Websockets for Plone

At the Plone Open Garden 2019, Asko Soukka started to work on bringing websocket support to Plone. Websockets allow bi-directional communication between the server and the browser. With websockets, the server can send messages and notifications to the browser. This can be used to implement notification systems or collaborative editing to just name a few possible applications.

Asko continued his work during the Beethoven sprint and created an example where comments that are added to Plone automatically pop up as toast notifications for other users. He published a Docker image with a Twisted-based ZServer and implemented the foundation to use that feature for gatsby-source-plone. This will allow us to create an extension that will allow editors to live-preview changes they do in Plone in a GatsbyJS site.

Developer in Office

Karaoke, Barbecue and Garden Parties

A Plone sprint is much more than just programming. Collaborating, meeting old friends, talk, discuss and having a good time together are the ingredients that make a Plone sprint. We started our sprint on Thursday with a free React and Volto training for newbies. At the evening when everybody arrived, we went to a local Karaoke bar for a revival of the epic Karaoke sessions we had in Tokyo last year.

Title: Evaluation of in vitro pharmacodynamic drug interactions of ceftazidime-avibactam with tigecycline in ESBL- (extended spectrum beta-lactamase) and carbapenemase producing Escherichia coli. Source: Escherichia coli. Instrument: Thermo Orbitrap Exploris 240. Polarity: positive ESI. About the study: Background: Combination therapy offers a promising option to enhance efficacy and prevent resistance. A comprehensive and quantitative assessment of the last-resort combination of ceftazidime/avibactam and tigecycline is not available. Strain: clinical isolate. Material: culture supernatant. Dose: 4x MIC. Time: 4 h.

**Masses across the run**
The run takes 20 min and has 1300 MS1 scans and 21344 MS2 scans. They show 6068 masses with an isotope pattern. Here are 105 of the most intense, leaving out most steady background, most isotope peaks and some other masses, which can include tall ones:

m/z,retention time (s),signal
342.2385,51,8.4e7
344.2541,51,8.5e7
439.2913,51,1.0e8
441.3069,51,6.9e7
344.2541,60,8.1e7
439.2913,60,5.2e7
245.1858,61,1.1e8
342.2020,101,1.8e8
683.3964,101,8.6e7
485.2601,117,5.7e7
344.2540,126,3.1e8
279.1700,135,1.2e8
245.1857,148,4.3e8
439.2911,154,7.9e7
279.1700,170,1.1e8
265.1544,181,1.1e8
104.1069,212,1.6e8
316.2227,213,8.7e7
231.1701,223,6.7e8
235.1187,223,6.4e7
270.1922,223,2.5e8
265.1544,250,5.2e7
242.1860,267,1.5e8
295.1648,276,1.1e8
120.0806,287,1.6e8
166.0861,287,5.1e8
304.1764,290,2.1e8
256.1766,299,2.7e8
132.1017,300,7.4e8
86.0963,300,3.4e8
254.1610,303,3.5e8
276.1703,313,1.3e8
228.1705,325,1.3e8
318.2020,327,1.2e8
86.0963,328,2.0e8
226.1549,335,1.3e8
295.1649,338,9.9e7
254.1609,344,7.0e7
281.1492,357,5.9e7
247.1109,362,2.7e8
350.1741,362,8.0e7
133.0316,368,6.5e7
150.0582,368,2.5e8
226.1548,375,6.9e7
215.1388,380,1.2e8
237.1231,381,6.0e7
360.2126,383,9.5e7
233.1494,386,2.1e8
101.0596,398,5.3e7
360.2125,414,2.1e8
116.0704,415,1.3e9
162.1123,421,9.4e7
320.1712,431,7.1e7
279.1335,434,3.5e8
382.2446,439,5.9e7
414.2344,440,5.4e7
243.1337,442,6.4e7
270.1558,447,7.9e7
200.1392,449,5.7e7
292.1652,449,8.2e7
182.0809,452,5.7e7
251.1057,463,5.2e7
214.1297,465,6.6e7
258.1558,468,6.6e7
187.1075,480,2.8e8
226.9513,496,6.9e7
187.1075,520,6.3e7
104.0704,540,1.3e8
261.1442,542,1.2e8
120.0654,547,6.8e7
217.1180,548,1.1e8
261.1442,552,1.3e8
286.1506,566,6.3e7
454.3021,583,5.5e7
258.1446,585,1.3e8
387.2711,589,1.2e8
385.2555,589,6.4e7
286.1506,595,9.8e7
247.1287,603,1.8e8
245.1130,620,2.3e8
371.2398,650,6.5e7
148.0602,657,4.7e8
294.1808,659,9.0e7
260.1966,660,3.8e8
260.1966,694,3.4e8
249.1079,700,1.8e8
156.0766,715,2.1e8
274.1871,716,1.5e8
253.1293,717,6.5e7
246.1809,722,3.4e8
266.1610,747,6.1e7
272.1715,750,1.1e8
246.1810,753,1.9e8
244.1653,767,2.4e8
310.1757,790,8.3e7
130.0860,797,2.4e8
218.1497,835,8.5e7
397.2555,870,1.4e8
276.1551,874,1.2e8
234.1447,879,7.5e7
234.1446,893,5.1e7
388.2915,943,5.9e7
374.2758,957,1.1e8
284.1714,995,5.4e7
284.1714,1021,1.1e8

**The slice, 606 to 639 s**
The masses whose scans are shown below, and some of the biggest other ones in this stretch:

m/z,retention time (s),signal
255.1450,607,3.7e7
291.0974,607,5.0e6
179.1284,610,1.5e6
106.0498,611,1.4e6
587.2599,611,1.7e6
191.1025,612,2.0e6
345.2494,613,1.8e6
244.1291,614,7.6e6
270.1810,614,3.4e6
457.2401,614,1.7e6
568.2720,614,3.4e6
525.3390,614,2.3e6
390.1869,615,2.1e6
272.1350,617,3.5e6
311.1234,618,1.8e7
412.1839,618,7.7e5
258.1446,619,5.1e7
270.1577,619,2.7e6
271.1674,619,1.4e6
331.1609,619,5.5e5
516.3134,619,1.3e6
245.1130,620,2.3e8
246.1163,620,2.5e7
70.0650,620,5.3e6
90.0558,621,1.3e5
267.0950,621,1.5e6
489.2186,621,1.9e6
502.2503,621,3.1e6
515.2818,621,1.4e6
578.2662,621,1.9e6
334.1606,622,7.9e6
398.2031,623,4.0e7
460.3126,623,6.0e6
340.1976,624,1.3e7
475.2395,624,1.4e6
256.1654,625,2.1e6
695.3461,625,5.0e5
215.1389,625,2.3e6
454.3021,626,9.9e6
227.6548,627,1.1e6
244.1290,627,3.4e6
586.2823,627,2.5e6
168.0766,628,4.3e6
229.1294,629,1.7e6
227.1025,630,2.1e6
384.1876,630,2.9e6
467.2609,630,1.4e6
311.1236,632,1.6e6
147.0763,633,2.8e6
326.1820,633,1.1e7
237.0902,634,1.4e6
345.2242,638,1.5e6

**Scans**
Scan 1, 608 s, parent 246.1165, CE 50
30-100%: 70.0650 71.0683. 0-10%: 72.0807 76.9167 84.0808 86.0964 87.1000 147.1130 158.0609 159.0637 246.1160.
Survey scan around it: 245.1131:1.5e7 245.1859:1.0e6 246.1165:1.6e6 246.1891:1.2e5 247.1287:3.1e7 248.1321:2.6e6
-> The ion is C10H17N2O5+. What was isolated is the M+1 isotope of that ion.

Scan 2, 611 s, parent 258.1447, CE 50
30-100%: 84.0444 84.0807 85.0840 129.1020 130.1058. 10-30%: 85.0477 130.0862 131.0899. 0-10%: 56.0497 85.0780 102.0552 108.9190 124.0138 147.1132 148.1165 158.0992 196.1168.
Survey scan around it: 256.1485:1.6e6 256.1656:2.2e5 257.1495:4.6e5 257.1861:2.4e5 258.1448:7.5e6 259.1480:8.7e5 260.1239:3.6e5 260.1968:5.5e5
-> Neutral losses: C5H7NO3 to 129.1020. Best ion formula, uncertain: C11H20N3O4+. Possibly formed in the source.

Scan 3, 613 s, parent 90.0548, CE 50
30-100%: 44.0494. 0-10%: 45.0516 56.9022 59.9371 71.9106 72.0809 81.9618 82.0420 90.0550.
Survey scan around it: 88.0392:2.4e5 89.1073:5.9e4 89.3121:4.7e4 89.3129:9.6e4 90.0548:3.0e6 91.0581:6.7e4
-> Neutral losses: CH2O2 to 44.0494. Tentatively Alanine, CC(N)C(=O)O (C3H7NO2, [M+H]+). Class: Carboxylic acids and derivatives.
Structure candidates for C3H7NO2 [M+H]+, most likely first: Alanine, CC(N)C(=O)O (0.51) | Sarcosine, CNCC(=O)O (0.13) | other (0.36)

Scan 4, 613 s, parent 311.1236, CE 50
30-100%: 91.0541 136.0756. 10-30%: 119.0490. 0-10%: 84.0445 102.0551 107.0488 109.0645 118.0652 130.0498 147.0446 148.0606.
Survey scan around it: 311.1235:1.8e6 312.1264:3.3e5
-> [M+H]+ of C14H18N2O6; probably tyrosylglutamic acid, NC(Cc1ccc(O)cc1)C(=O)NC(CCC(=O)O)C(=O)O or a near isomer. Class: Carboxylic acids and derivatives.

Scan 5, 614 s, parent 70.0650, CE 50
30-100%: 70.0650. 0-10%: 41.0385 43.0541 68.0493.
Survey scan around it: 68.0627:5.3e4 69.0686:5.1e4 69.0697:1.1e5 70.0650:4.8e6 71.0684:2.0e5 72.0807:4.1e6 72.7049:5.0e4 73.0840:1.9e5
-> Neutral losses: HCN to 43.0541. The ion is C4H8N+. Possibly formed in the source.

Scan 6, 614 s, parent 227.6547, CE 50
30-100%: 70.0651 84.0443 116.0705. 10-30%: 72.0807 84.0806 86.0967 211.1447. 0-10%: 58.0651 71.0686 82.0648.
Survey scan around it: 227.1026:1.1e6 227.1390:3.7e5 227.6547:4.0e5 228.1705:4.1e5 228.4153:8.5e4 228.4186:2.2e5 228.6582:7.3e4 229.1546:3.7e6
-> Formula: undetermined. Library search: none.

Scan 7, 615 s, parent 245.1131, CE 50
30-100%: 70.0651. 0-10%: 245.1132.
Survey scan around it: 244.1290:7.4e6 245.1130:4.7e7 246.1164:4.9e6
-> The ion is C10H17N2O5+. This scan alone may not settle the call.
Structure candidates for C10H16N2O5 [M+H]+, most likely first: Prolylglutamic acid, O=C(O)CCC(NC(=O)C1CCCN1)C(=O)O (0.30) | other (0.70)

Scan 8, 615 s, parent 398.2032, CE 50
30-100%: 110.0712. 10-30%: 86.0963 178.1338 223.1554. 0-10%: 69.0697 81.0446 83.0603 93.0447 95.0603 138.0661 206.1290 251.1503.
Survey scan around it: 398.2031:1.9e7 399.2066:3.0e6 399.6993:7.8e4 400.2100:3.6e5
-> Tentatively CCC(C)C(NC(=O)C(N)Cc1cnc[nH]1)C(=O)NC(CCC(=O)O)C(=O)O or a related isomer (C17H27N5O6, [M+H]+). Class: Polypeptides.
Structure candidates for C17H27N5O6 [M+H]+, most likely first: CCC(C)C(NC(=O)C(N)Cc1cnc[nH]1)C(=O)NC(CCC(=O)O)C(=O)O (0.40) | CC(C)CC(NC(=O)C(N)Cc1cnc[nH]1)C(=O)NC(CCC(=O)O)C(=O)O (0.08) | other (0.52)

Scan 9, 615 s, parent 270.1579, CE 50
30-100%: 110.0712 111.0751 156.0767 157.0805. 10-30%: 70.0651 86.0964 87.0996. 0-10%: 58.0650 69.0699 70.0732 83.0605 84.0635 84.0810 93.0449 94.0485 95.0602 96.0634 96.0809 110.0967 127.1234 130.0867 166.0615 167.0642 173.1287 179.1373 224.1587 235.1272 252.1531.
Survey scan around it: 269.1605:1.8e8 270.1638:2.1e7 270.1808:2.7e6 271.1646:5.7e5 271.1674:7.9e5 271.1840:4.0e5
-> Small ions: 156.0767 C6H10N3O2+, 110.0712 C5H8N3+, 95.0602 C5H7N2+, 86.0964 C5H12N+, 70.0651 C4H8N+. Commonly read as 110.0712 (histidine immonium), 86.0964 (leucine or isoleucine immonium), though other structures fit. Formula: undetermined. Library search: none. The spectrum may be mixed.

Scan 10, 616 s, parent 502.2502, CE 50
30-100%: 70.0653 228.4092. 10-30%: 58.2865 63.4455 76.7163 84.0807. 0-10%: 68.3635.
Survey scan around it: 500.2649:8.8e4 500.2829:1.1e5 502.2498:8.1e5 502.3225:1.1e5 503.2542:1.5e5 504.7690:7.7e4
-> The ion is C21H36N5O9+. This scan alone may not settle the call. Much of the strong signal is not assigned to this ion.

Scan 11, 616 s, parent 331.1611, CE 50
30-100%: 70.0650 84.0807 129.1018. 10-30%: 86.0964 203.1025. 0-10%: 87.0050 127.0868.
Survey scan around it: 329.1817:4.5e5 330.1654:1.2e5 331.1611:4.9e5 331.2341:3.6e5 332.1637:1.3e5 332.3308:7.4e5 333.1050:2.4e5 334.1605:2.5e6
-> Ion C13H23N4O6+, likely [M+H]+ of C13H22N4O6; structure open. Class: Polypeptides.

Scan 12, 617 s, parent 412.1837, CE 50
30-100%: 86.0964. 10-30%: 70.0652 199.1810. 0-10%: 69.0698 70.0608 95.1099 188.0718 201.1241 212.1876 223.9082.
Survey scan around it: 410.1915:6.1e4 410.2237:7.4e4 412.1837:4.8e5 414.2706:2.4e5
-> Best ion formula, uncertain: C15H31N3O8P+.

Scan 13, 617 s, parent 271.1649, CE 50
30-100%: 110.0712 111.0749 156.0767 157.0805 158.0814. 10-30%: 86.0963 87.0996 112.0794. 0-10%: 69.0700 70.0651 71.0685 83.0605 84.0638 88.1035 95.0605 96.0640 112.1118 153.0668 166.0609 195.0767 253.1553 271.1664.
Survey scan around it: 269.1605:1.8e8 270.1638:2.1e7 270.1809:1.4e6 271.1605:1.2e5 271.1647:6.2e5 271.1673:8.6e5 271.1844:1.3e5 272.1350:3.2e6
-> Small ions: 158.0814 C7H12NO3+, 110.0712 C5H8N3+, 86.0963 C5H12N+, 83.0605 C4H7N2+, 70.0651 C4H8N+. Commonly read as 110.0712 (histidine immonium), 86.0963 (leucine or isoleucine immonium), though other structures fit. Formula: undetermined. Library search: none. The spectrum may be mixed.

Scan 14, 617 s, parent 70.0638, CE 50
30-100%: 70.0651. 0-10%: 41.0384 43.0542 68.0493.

Karaoke Karaoke at the “Nyx”

On Friday evening we ordered Pizza and hacked the night away at the office and our garden. On Saturday we went to the “Arithmeum”, a mathematics museum owned by the Research Institute for Discrete Mathematics at the University of Bonn.

Arithmeum Our tour at the “Arithmeum”

Afterwards we had a garden party with a barbecue and we spend the afternoon sitting in the garden and the office and continued to drink and hack on Plone.

Developer in garden Barbecue in the garden of the kitconcept office


The Beethoven Sprint 2019 was a major success. We were able to start working on the main missing pieces for Volto. The new edit toolbar is in place and the foundation for the new tiles/metadata toolbar on the right side of the UI has been finished. We also implemented a new table tile.

We implemented a proof-of-concept for the new listing / collection tile and implemented the required querystring endpoint in Plone REST API. Both Volto and the Plone REST API got lots of enhancements and bugfixes.